Along with my lovely new apartment came new neighbors. A young, very dark guy from Senegal 20-ish, accompanied by a 50-ish distinctively white lady. I remember them as they were bringing in groceries while I was leaving, and they were quite pleasant, if in a hurry.

I also remember him because he was sleeping on my doormat in the hallway the following morning as I left. More on that later.

Brussels is full of lots of good food. Just make sure you go eat it before 8 p.m. Everything begins closing down shortly after this, and your options narrow rapidly. This is always something of a learning curve when entering into a new society… how and when do they eat? Years ago when Joe and I went to Argentina, we would go out for dinner at 8 p.m. only to have the restaurant manager laugh in our faces, telling us that they weren’t open obviously and to come back later, at a more reasonable hour. I made this mistake a couple times in Brussels; trying to get dinner shortly after 9. I have a sneaking suspicion that Argentines don’t come to Belgium, or Austria for that matter. They would all be emaciated and starving in the streets in a few days. One night, I went to bed hungry. Another, I managed to slip into Le Pré Salé for moules, which are a huge thing for Belgians and they were right in season for my visit.


Did you know Belgians invented “French” fries?

The practice in Belgium when going to a restaurant is to walk in and sit down wherever the hell you want. This is similar to Austria. Once there, you wait until the server notices you and comes over to see what the hell you are doing there. I am not accustomed to this, and often find myself standing around looking obtuse when I first enter a restaurant and stand around until someone asks me what my problem is because I’m behaving like a crazy person.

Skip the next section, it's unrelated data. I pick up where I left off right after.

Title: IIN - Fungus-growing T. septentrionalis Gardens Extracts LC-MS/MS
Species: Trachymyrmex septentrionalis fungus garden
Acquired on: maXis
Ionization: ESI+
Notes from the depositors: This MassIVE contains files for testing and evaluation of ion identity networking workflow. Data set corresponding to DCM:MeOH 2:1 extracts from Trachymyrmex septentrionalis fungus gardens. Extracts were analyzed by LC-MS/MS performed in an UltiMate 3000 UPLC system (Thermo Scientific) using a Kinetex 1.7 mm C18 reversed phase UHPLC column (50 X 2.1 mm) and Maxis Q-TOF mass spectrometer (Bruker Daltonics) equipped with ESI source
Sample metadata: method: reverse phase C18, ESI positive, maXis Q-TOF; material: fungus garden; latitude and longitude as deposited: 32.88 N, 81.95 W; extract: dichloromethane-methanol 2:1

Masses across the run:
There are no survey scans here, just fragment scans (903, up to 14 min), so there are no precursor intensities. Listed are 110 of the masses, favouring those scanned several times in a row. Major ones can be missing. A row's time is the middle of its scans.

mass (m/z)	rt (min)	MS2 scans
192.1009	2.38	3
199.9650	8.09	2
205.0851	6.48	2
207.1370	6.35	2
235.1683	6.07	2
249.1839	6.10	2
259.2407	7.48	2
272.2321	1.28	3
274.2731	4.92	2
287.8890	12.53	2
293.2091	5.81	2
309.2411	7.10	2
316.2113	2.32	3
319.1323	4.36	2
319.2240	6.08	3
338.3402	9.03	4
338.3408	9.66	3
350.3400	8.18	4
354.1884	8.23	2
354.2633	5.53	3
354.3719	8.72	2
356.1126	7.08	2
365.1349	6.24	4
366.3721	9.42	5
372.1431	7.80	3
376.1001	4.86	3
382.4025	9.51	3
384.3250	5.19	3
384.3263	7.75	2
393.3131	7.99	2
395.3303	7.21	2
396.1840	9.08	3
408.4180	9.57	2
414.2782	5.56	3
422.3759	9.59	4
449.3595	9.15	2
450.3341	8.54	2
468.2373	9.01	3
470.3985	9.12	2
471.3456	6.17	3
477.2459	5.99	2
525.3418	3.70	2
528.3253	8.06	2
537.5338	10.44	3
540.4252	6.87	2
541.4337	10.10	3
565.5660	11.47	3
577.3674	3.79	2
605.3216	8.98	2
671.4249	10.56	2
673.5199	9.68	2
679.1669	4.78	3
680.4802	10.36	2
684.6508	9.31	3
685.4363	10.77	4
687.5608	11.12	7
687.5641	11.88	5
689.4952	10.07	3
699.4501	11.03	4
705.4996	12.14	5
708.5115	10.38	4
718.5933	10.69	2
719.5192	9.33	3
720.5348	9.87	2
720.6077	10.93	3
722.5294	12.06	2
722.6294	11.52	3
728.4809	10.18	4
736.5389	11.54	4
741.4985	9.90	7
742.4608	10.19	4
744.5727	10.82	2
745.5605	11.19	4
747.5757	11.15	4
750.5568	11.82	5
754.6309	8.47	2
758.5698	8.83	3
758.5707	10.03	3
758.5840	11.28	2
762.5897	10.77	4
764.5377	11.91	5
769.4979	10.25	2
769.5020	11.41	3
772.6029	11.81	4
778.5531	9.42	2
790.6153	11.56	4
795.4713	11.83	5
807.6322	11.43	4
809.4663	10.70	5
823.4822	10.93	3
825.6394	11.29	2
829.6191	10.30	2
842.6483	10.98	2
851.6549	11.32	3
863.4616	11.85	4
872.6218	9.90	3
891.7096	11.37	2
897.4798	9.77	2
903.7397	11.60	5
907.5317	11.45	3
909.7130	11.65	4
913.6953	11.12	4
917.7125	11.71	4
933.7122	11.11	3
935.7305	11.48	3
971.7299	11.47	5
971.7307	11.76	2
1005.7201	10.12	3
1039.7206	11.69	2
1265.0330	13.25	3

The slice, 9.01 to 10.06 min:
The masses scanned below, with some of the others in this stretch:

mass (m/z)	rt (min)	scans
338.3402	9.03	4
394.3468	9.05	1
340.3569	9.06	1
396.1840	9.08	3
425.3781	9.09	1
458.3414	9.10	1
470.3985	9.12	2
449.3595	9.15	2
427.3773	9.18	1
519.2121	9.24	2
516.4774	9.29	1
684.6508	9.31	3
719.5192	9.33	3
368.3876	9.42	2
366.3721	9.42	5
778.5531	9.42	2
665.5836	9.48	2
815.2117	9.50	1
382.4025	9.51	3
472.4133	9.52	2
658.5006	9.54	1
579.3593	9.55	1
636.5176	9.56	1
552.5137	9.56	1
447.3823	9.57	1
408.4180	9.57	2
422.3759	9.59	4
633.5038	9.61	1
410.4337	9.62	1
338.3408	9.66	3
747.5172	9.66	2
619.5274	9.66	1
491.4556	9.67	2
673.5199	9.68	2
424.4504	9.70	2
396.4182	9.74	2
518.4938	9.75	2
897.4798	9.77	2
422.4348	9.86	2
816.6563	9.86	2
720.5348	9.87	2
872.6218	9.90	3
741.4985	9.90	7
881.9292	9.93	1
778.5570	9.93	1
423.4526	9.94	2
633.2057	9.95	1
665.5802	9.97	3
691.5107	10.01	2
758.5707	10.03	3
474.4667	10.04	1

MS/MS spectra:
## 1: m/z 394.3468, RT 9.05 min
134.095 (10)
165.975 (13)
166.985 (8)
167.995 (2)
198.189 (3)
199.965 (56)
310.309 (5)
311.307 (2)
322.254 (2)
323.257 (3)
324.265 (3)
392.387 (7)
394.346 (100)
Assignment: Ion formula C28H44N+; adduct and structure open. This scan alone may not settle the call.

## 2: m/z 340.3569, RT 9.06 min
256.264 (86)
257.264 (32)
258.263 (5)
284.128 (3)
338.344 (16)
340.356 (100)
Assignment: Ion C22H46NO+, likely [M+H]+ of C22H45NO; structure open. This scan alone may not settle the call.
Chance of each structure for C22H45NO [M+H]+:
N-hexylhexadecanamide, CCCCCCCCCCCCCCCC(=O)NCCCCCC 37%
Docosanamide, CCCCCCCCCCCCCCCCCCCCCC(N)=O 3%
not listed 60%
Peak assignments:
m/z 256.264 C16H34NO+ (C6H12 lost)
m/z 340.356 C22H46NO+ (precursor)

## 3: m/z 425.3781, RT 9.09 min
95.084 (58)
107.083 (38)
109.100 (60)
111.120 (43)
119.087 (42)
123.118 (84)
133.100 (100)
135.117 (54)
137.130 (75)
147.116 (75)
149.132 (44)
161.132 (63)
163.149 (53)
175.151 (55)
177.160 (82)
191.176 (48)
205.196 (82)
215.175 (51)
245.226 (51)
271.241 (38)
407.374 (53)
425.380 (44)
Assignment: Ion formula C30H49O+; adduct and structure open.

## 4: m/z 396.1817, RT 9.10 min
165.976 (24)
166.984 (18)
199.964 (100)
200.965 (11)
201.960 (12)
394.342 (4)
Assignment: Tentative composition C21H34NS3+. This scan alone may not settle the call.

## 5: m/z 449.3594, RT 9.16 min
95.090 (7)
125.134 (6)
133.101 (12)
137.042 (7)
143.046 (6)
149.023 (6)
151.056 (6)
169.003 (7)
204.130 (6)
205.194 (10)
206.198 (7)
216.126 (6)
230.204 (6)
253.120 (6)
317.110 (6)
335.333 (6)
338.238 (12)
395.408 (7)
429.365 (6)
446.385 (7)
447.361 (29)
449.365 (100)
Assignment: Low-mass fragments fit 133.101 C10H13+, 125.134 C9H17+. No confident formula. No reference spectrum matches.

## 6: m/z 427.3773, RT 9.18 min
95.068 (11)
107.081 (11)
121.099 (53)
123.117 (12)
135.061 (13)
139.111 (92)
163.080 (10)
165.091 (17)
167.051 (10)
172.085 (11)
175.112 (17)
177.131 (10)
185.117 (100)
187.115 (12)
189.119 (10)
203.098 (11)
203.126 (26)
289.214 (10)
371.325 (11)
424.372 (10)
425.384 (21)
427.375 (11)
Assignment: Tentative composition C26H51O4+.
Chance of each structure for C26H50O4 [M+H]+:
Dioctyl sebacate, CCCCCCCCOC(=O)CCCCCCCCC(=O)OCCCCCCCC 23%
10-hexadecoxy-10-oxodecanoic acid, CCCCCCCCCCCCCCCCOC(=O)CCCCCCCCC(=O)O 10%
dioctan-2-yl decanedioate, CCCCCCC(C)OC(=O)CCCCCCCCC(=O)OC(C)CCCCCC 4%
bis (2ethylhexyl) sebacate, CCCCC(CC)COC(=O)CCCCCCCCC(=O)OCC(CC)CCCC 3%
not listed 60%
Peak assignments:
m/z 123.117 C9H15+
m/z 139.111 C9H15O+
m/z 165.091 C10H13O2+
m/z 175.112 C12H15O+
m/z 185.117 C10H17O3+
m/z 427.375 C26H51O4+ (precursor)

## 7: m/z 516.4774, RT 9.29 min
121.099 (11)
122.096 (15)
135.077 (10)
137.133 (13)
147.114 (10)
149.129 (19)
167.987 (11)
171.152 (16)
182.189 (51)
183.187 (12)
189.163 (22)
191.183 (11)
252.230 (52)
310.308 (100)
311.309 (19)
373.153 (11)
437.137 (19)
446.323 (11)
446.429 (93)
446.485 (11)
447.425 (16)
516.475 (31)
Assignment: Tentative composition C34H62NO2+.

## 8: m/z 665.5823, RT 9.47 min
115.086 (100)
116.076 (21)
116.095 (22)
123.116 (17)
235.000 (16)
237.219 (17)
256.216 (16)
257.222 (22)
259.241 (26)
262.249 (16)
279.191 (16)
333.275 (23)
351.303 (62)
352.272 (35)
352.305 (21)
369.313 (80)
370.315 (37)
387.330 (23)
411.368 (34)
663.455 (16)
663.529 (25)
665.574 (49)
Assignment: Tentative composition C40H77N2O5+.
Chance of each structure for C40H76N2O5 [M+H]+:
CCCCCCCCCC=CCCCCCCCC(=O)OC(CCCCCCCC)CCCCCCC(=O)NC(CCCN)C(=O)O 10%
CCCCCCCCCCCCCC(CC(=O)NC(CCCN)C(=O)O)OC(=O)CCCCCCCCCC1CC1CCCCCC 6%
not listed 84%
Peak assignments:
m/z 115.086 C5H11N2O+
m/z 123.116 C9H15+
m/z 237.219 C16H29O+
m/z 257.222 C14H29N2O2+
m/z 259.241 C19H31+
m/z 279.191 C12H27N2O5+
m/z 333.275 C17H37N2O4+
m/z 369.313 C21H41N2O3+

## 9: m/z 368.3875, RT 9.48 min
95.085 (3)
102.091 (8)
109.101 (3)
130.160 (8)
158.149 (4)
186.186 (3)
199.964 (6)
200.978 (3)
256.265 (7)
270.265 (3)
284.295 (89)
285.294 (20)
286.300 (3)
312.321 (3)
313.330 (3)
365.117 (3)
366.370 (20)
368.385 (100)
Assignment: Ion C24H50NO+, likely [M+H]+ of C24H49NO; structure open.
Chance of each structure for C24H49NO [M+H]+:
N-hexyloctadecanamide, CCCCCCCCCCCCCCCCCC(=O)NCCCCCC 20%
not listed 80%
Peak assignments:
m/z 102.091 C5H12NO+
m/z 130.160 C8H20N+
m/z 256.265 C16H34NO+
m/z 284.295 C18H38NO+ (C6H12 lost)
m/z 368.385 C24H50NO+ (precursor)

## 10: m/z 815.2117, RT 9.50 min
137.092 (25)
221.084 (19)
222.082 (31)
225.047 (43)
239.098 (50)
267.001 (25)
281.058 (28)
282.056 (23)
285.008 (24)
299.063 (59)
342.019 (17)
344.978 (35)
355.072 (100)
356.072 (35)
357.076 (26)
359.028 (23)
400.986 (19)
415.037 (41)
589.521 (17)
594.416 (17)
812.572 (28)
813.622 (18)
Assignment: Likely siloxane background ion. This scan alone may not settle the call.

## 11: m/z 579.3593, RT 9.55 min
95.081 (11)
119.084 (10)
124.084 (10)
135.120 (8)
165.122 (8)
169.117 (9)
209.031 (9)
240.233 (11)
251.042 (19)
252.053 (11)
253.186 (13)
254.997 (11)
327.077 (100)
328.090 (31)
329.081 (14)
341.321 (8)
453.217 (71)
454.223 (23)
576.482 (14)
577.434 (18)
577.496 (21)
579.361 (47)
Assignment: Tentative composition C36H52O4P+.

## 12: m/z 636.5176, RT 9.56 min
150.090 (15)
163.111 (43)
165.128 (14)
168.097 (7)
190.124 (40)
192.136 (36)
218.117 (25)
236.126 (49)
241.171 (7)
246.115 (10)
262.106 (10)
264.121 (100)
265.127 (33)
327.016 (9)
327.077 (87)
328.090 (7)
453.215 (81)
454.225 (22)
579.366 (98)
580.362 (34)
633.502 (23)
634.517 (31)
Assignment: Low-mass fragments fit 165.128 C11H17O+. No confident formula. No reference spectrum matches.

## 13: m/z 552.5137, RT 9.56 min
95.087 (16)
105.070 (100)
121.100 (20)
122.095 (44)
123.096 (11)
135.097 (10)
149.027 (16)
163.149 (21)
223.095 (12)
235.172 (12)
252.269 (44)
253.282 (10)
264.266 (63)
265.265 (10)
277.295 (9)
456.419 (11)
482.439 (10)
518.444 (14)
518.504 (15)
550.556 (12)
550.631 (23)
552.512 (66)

OK, so, back to the dude sleeping in the hallway… I was on my way out to Lille on my second morning in Brussels, this would be my first visit to France, and opening my door I saw the dude had taken my doormat and slid it away from the door and tried to curl his almost 6 foot frame onto it; rather unsuccessfully. He looked around in a very confused manner and started stammering in French. I just told him to get his act together, and messaged the property manager informing him of the situation. Once I got all the run down from the property manager and the Senegalese himself, I decided he was having the most fucked weekend I’d heard of in a while.

Apparently Senegal isn’t exactly overflowing with lucrative business ventures, even for the most enterprising of young men. In a time honored tradition, perhaps the oldest profession, some of these guys had turned to tricking; selling their bodies.

In my lovely North American life, I am not exposed to this sort of thing.I don’t know any prostitutes, and sex tourism really takes a different feel in the USA becoming more of a green card marriage than a cash transaction. This was something of a surprise to see.

The Senegalese was away for a weekend as a boy toy to an older woman who wanted to scratch that itch, and he had apparently lost his luggage after they arrived. This included his passport and basically everything other than the clothing he had on. He and his matron had a falling out the night prior and she had kicked him out of the apartment, but he hadn’t left the building; leaving him awkwardly perched on my door mat. The best part of it all, for me at least as I’m sure the humor was likely wasted on him, was the phrase slapped across the doormat in black bold lettering…


I can’t imagine that he agrees.